Dugout canoe on display during Native American Heritage Month

The National Museum of the Great Lakes (NMGL) is proud to partner with Toledo History Museum to display the “Wagush” Dugout Canoe. The canoe, on loan from Toledo History Museum’s collection, will be showcased in the museum’s lobby during the month of November in conjunction with Native American Heritage Month and the museum’s upcoming November 15 lecture featuring UW-Madison’s Professor of Archaeology Sissel Schroeder discussing the Dugout Canoes of Wisconsin.

“Dugout canoes are boats made from hollowed-out trees by Native Americans across North and South America,” shares Carrie Sowden, who oversees both the lecture series and NMGL’s temporary exhibit installations. “The Great Lakes were and are the homelands of many Indigenous and Native tribal nations, and we are honored to be able to highlight our museum’s hometown native American history by showcasing a canoe with Toledo roots.”

Information passed down with the canoe said “wagush” was a word in the Wyandot language that means “friend.” The word is painted on the side of the canoe.  But, some historians contend the word may have its roots in the language of the Chippewa or Ojibwe .  For more information about the history of canoe click here.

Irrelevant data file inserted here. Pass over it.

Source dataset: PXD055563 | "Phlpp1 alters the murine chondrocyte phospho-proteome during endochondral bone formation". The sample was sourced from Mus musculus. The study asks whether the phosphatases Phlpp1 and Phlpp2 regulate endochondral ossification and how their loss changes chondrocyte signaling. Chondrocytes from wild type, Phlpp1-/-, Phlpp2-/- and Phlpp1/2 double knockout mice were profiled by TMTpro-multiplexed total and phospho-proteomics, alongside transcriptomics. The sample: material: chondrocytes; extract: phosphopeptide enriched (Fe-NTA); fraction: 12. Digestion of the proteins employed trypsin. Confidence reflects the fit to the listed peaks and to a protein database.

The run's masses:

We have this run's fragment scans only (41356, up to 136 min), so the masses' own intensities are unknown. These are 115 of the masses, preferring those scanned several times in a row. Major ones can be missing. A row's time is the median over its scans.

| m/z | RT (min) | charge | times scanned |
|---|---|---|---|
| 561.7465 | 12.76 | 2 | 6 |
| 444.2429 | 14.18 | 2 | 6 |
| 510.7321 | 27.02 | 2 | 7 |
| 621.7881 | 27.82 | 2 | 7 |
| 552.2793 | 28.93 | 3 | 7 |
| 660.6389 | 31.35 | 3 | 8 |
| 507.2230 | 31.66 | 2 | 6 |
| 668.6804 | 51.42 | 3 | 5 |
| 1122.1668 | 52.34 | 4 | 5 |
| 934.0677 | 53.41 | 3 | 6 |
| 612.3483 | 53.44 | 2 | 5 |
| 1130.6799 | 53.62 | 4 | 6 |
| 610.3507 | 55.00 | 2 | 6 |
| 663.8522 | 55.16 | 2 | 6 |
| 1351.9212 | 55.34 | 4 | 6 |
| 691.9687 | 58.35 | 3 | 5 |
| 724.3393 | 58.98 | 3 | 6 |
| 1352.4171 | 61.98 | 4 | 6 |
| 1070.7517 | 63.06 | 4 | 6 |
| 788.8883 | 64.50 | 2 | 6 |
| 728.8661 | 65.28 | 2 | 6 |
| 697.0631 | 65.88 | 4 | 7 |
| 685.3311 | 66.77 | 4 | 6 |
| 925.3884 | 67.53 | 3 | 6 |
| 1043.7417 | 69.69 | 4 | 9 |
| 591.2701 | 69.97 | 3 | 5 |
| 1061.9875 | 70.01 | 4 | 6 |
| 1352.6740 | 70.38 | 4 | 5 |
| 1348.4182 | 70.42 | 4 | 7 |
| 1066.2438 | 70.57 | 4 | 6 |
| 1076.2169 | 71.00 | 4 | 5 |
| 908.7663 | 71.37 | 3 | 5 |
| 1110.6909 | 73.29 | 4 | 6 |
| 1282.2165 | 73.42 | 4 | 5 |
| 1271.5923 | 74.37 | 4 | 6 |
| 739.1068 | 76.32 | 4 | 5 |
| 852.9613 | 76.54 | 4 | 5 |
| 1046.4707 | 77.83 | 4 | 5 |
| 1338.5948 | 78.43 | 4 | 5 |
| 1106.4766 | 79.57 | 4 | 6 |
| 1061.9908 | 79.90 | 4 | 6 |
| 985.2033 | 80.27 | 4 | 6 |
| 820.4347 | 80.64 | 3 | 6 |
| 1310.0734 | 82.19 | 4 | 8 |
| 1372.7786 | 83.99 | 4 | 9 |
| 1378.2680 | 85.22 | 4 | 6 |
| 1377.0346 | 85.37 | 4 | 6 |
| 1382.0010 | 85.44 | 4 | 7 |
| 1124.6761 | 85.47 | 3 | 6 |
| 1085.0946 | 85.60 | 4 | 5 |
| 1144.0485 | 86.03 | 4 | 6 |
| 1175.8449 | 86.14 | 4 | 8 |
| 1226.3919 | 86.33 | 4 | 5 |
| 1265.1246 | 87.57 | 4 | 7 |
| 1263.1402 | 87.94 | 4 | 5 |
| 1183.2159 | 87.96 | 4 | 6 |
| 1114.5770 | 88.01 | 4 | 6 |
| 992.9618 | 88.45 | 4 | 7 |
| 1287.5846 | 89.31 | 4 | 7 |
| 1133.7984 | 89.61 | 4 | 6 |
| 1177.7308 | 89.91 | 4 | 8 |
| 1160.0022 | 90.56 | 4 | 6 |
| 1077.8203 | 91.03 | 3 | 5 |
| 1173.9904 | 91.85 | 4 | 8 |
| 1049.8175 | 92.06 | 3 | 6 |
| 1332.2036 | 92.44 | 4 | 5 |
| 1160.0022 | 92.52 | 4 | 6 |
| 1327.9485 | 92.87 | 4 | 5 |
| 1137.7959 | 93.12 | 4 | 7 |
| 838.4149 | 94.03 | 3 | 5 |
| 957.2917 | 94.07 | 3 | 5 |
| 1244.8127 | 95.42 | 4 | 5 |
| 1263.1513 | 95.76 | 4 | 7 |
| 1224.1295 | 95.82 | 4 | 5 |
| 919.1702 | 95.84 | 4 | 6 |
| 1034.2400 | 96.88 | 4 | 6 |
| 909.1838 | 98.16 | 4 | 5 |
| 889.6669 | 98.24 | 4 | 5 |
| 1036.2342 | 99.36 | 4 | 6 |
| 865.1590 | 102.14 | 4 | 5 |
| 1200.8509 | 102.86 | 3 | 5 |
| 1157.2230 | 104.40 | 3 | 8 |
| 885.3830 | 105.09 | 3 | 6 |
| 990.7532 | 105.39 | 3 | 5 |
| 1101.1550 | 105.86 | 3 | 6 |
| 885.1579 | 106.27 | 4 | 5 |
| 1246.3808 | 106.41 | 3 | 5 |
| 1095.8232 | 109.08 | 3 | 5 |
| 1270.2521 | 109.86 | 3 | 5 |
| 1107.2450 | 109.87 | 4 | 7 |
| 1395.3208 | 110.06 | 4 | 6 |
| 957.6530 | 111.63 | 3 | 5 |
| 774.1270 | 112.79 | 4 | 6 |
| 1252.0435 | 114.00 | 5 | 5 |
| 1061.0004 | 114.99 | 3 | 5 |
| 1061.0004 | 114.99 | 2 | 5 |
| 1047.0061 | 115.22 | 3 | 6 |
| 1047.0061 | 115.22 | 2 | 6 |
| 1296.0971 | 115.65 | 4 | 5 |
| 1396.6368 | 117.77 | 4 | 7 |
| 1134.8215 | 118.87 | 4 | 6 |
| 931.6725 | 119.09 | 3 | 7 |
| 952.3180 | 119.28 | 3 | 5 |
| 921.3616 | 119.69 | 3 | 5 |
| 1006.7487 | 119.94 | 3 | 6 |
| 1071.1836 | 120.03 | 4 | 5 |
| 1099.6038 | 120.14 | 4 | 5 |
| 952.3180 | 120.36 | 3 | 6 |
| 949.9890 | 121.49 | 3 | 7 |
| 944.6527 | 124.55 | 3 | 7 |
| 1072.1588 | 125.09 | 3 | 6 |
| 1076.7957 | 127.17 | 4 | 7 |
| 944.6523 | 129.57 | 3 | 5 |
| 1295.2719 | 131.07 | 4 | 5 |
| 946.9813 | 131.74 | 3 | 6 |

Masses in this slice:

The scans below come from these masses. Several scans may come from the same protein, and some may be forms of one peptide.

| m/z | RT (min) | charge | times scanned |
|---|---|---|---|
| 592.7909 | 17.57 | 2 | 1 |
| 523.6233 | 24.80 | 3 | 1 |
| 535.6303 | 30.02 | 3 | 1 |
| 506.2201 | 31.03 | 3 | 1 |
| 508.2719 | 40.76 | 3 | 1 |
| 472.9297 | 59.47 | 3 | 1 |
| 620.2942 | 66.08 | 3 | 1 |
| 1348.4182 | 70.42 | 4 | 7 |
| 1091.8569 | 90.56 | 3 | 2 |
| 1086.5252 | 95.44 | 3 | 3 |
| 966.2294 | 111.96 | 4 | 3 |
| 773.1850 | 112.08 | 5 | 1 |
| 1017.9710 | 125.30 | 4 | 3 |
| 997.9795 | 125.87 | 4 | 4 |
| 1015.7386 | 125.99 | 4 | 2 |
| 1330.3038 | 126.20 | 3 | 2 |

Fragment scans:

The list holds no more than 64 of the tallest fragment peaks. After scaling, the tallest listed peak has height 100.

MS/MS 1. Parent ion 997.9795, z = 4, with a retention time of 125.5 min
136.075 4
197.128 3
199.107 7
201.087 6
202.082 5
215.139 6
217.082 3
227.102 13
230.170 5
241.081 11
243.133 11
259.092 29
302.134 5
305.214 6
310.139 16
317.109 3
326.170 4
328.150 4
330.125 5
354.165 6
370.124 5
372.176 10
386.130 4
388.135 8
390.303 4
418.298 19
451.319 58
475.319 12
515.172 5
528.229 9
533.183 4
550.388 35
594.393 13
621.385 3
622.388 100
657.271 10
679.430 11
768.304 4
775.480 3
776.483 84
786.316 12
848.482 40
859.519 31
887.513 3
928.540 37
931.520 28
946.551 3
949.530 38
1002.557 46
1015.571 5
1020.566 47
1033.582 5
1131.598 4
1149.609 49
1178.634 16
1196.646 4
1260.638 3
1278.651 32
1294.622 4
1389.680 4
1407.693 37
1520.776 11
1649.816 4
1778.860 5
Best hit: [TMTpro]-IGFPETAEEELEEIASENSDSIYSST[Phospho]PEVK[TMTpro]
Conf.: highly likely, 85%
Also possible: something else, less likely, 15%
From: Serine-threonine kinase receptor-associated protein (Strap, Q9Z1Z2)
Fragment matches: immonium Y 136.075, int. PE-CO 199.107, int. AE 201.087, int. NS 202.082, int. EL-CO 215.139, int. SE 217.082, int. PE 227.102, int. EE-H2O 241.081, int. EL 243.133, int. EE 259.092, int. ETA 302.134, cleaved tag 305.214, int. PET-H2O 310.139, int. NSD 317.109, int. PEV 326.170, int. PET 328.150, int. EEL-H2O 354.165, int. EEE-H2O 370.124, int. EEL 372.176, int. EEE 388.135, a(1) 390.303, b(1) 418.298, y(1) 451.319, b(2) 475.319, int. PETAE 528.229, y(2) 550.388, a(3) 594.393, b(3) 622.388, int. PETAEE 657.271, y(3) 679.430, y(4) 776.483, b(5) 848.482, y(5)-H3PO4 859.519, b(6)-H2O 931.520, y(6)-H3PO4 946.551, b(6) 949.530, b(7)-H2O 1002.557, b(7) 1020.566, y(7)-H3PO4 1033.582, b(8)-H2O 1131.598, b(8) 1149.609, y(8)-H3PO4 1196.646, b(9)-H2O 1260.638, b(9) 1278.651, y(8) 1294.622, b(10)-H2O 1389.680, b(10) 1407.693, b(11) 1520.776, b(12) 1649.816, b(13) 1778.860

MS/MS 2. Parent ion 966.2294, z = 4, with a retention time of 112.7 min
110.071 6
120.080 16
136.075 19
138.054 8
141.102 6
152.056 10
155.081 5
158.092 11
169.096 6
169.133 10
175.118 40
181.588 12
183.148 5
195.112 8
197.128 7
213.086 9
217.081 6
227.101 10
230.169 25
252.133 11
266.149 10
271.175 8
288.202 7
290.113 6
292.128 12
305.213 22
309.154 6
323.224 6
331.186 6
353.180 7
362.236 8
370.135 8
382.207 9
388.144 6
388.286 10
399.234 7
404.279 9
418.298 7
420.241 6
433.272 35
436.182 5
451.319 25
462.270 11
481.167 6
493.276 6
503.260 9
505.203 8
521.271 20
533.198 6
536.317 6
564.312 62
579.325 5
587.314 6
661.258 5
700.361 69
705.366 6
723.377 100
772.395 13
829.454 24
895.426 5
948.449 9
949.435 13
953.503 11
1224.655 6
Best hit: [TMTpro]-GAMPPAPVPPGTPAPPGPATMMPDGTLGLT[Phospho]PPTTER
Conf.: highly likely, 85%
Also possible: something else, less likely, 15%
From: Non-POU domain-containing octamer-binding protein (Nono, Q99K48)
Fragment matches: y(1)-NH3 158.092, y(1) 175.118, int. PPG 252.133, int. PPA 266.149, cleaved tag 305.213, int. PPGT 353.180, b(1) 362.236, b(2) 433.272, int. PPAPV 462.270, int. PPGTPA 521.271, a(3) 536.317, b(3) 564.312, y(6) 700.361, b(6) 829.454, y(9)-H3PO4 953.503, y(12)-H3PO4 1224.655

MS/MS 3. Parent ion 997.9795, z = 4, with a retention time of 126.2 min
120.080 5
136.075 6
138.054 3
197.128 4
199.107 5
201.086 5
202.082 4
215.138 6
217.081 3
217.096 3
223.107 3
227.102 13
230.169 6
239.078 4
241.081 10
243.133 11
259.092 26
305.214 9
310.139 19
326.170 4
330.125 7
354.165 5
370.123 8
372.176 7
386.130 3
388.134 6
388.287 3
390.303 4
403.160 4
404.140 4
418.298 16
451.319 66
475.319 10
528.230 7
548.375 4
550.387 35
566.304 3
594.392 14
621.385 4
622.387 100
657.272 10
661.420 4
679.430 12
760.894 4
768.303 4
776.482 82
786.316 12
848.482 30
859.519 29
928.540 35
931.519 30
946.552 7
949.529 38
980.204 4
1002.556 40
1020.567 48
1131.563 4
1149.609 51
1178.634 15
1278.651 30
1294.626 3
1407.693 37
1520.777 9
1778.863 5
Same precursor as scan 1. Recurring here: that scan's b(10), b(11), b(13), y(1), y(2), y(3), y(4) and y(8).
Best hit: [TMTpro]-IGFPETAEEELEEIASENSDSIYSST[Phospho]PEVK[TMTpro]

Originally donated to the Toledo Zoo by the Whitmore family in the 1940s and later moved into the Toledo History Museum’s collection, the “Wagush” dugout canoe is thought to have been purchased in the 1820s by Luthor Whitmore, Sr. however there is no record of who built the canoe or who sold it to him. The canoe will be on loan and displayed through November 30 so visitors to the National Museum of the Great Lakes can learn more about dugout canoes. The Museum is also encouraging individuals to register for NMGL’s free lecture Dugout Canoes of Wisconsin—featuring UW-Madison’s Professor of Archaeology Sissel Schroeder taking place November 15. For more information on the lecture and to register for it visit nmgl.org/events.